MERS Virus Keeps Chinese Tourist Away

kpride, June 9, 2015, 8:31 a.m.


The outbreak of Middle East Respiratory Syndrome is dealing a devastating blow to the Korean tourism industry. Dongdaemun Market, which has been bustling with Chinese shoppers in recent years, was virtually empty on Monday. Only around a dozen Chinese tourists milled in front of the popular Migliore building. 



Most of the clothing shops that dot the alleys of the Dongdaemun shopping district were closed. One 21-year-old tourist from Guangzhou said, "I came here because I couldn't get a refund on my trip, but my family back home are very worried. Everyone in China knows about the MERS outbreak in Korea." 

The situation was no different in the Myeong-dong shopping district in central Seoul. One market trader there said, "Few Koreans are coming here to shop and the drop in the number of Chinese visitors is clearly visible."

According to the Korea Tourism Organization, 45,600 tourists canceled their trips to Korea as of Sunday due to concerns over MERS. And 90 percent of them are from China, Taiwan and Hong Kong.  They seem especially jittery because they recall the SARS epidemic that killed hundreds of people in their countries in 2002.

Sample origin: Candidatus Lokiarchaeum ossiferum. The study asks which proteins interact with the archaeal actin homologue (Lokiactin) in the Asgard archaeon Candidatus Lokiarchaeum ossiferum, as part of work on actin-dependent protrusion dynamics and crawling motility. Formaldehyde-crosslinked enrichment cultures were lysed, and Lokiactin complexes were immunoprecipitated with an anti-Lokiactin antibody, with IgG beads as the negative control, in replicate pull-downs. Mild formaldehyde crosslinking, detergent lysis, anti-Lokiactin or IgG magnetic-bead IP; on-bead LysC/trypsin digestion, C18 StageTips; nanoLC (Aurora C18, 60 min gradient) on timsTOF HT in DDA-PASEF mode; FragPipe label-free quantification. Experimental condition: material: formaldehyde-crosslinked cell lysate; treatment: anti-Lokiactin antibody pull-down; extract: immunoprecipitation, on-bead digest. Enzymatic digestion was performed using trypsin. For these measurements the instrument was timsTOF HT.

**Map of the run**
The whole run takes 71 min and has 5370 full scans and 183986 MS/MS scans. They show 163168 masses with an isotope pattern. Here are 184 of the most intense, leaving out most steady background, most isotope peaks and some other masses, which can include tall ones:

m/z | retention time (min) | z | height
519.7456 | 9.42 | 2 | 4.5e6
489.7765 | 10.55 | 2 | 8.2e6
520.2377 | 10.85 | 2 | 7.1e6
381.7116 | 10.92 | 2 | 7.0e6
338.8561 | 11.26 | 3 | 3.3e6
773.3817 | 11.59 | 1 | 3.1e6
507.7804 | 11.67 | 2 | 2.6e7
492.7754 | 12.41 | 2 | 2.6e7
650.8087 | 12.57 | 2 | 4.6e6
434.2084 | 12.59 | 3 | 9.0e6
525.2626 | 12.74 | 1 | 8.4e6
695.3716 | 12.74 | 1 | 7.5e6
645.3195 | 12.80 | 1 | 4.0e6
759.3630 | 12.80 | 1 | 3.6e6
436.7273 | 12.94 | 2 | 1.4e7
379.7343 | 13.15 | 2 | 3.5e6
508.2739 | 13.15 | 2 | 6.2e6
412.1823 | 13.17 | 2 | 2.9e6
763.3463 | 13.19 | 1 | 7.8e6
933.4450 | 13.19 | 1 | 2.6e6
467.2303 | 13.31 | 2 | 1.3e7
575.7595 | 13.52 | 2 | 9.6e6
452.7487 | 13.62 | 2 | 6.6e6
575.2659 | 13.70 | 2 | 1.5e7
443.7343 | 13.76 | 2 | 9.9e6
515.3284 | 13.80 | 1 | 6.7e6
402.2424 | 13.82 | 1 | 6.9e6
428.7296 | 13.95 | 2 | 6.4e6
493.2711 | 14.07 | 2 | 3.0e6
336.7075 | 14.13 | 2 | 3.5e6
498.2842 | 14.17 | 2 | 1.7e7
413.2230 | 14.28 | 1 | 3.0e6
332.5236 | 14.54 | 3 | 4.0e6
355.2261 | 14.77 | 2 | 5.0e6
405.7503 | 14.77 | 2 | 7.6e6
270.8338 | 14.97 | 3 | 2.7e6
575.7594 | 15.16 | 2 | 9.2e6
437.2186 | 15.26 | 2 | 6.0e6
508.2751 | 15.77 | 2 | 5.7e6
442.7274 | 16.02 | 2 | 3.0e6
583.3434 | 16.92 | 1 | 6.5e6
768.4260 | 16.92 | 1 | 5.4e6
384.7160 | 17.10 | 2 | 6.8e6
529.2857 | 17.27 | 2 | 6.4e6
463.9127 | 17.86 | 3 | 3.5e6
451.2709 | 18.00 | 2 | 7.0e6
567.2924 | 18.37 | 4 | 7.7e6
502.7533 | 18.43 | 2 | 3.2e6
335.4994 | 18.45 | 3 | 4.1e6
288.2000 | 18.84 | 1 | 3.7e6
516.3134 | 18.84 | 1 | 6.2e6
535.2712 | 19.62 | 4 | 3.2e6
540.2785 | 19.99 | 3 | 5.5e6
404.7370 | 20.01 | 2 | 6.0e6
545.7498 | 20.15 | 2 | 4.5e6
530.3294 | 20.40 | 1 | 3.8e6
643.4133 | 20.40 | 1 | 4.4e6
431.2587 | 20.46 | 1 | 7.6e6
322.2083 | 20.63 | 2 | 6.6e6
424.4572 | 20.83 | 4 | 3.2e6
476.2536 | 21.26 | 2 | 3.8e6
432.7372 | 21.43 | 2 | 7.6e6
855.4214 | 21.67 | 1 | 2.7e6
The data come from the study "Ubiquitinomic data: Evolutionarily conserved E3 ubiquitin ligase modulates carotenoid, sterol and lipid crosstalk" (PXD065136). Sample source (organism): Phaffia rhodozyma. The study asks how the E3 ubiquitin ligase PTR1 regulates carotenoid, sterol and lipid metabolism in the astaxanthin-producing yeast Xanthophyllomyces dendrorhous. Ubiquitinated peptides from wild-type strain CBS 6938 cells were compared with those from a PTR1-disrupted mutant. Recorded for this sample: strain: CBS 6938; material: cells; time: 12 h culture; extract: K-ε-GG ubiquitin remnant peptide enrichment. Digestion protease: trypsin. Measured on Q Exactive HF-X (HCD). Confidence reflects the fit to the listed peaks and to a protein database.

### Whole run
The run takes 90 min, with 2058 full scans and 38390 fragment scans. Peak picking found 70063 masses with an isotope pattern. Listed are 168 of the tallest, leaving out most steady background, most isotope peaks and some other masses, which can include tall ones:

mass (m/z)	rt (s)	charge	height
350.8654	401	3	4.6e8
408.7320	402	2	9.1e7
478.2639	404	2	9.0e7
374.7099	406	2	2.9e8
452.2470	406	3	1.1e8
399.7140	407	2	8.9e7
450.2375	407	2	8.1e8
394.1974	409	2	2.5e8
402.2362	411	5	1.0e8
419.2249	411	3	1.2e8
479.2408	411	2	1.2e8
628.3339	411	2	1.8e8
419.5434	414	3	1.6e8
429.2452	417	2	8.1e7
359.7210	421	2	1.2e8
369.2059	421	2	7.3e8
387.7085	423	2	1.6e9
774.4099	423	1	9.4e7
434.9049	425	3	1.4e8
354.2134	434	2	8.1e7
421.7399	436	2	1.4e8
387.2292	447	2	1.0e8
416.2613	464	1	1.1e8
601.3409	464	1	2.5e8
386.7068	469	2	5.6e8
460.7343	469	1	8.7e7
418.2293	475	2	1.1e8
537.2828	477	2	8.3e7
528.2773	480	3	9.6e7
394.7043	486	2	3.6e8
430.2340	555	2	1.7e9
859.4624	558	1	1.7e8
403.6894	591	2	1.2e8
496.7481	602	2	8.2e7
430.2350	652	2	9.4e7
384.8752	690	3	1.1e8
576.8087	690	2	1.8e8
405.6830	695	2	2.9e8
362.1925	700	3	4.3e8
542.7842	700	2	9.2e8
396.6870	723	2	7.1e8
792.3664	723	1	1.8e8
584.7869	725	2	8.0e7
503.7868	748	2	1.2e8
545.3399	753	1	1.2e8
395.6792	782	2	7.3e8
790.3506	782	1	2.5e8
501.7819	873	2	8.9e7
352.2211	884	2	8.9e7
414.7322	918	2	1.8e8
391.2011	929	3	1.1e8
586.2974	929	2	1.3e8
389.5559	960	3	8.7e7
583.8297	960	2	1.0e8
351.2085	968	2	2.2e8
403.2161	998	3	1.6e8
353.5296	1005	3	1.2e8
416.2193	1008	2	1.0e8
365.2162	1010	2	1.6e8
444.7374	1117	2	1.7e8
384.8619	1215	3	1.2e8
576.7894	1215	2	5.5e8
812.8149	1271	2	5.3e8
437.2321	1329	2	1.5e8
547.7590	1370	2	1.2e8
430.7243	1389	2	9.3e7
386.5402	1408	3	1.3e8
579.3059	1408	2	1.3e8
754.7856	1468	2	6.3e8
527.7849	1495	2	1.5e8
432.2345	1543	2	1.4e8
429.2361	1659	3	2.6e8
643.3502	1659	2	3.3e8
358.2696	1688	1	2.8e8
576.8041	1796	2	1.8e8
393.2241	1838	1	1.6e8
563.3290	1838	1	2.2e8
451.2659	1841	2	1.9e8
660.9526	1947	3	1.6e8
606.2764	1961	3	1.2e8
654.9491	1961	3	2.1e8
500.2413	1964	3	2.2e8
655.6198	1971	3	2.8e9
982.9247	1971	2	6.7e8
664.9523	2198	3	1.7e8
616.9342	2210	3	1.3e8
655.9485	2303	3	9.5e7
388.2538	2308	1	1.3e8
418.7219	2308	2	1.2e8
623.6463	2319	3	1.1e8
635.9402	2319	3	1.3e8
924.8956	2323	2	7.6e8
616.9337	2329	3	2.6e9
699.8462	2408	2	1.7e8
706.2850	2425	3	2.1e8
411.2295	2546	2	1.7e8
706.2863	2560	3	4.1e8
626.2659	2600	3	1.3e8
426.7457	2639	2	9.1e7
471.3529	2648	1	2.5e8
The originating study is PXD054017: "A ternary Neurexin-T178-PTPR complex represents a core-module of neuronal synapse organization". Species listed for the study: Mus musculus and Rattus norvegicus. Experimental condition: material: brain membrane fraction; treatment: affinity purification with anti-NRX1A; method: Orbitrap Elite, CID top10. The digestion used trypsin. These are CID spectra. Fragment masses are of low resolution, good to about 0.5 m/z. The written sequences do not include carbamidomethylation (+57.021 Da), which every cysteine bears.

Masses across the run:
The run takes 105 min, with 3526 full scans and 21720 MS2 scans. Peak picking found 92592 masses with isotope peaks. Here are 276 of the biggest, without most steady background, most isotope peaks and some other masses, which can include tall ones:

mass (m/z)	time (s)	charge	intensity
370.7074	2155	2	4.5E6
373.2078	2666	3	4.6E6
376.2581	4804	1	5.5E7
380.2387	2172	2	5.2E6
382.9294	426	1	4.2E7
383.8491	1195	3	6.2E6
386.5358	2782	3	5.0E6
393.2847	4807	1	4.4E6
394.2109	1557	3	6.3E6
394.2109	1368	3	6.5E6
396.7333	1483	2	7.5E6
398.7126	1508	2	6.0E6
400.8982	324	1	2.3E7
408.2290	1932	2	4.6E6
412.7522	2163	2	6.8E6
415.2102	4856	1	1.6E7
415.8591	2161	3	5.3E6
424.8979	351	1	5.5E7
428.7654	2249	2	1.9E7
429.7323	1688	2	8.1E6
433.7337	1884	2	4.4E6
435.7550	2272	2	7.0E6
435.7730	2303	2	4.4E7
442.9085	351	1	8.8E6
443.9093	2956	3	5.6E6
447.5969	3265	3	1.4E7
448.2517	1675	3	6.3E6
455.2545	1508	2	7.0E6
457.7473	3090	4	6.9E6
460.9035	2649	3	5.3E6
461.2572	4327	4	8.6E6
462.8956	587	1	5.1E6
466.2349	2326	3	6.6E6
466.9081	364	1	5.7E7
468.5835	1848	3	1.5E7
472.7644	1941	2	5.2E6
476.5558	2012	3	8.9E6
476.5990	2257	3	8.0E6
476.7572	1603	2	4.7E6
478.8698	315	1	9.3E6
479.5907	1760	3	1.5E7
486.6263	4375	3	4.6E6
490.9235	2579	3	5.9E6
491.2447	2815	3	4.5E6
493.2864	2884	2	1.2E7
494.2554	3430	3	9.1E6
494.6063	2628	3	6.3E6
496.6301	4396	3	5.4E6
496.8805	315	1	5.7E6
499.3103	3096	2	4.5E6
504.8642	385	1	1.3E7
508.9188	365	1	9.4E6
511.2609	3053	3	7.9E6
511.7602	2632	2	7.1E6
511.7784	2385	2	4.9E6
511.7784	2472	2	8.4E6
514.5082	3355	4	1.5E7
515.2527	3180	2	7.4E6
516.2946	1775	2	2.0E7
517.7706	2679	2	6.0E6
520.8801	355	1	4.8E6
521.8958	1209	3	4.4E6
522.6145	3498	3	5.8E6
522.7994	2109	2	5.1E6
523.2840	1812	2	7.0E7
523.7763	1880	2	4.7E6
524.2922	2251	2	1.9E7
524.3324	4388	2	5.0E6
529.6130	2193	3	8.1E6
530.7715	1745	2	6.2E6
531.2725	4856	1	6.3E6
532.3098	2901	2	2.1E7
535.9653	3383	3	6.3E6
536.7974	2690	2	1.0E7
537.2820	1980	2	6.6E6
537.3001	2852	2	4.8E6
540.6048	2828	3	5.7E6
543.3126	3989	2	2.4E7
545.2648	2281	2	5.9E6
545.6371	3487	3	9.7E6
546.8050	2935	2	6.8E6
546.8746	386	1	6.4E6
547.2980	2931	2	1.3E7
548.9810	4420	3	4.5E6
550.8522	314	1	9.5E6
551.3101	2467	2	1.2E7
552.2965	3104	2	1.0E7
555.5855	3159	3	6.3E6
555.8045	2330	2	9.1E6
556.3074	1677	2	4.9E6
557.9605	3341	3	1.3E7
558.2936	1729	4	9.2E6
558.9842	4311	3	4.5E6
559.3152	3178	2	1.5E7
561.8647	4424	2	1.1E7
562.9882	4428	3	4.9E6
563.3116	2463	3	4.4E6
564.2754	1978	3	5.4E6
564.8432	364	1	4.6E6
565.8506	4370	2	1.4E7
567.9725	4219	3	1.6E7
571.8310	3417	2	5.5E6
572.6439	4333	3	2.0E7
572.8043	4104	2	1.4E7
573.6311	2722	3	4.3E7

Chinese students here are also getting worried. One 27-year-old student at Konkuk University said, "Three out of 15 Chinese friends I have here went back to China without even taking the end-of-term exams. The other 12 plan to go back as soon as exams are over." The student said their families in China are urging them to return as soon as possible. 



One 29-year-old Chinese citizen, who had been on the lam in Korea since 2011 after committing a W300 million real estate fraud in China, was arrested last week after returning to China voluntarily because he was scared of MERS (US$1=W1,123).

Chinese students complained that the quarantine measures and precautions here are insufficient. A graduate school student from China's Shandong Province said, "When the SARS outbreak swept through China, suspicious cases were isolated and the villages smelled of disinfectant, but health officials here seem less enthusiastic." 

Another Chinese student said, "It looks like my family back in China are more worried than people here. I'm thinking of going back to China because I might not get proper care here since I'm a foreigner." 

 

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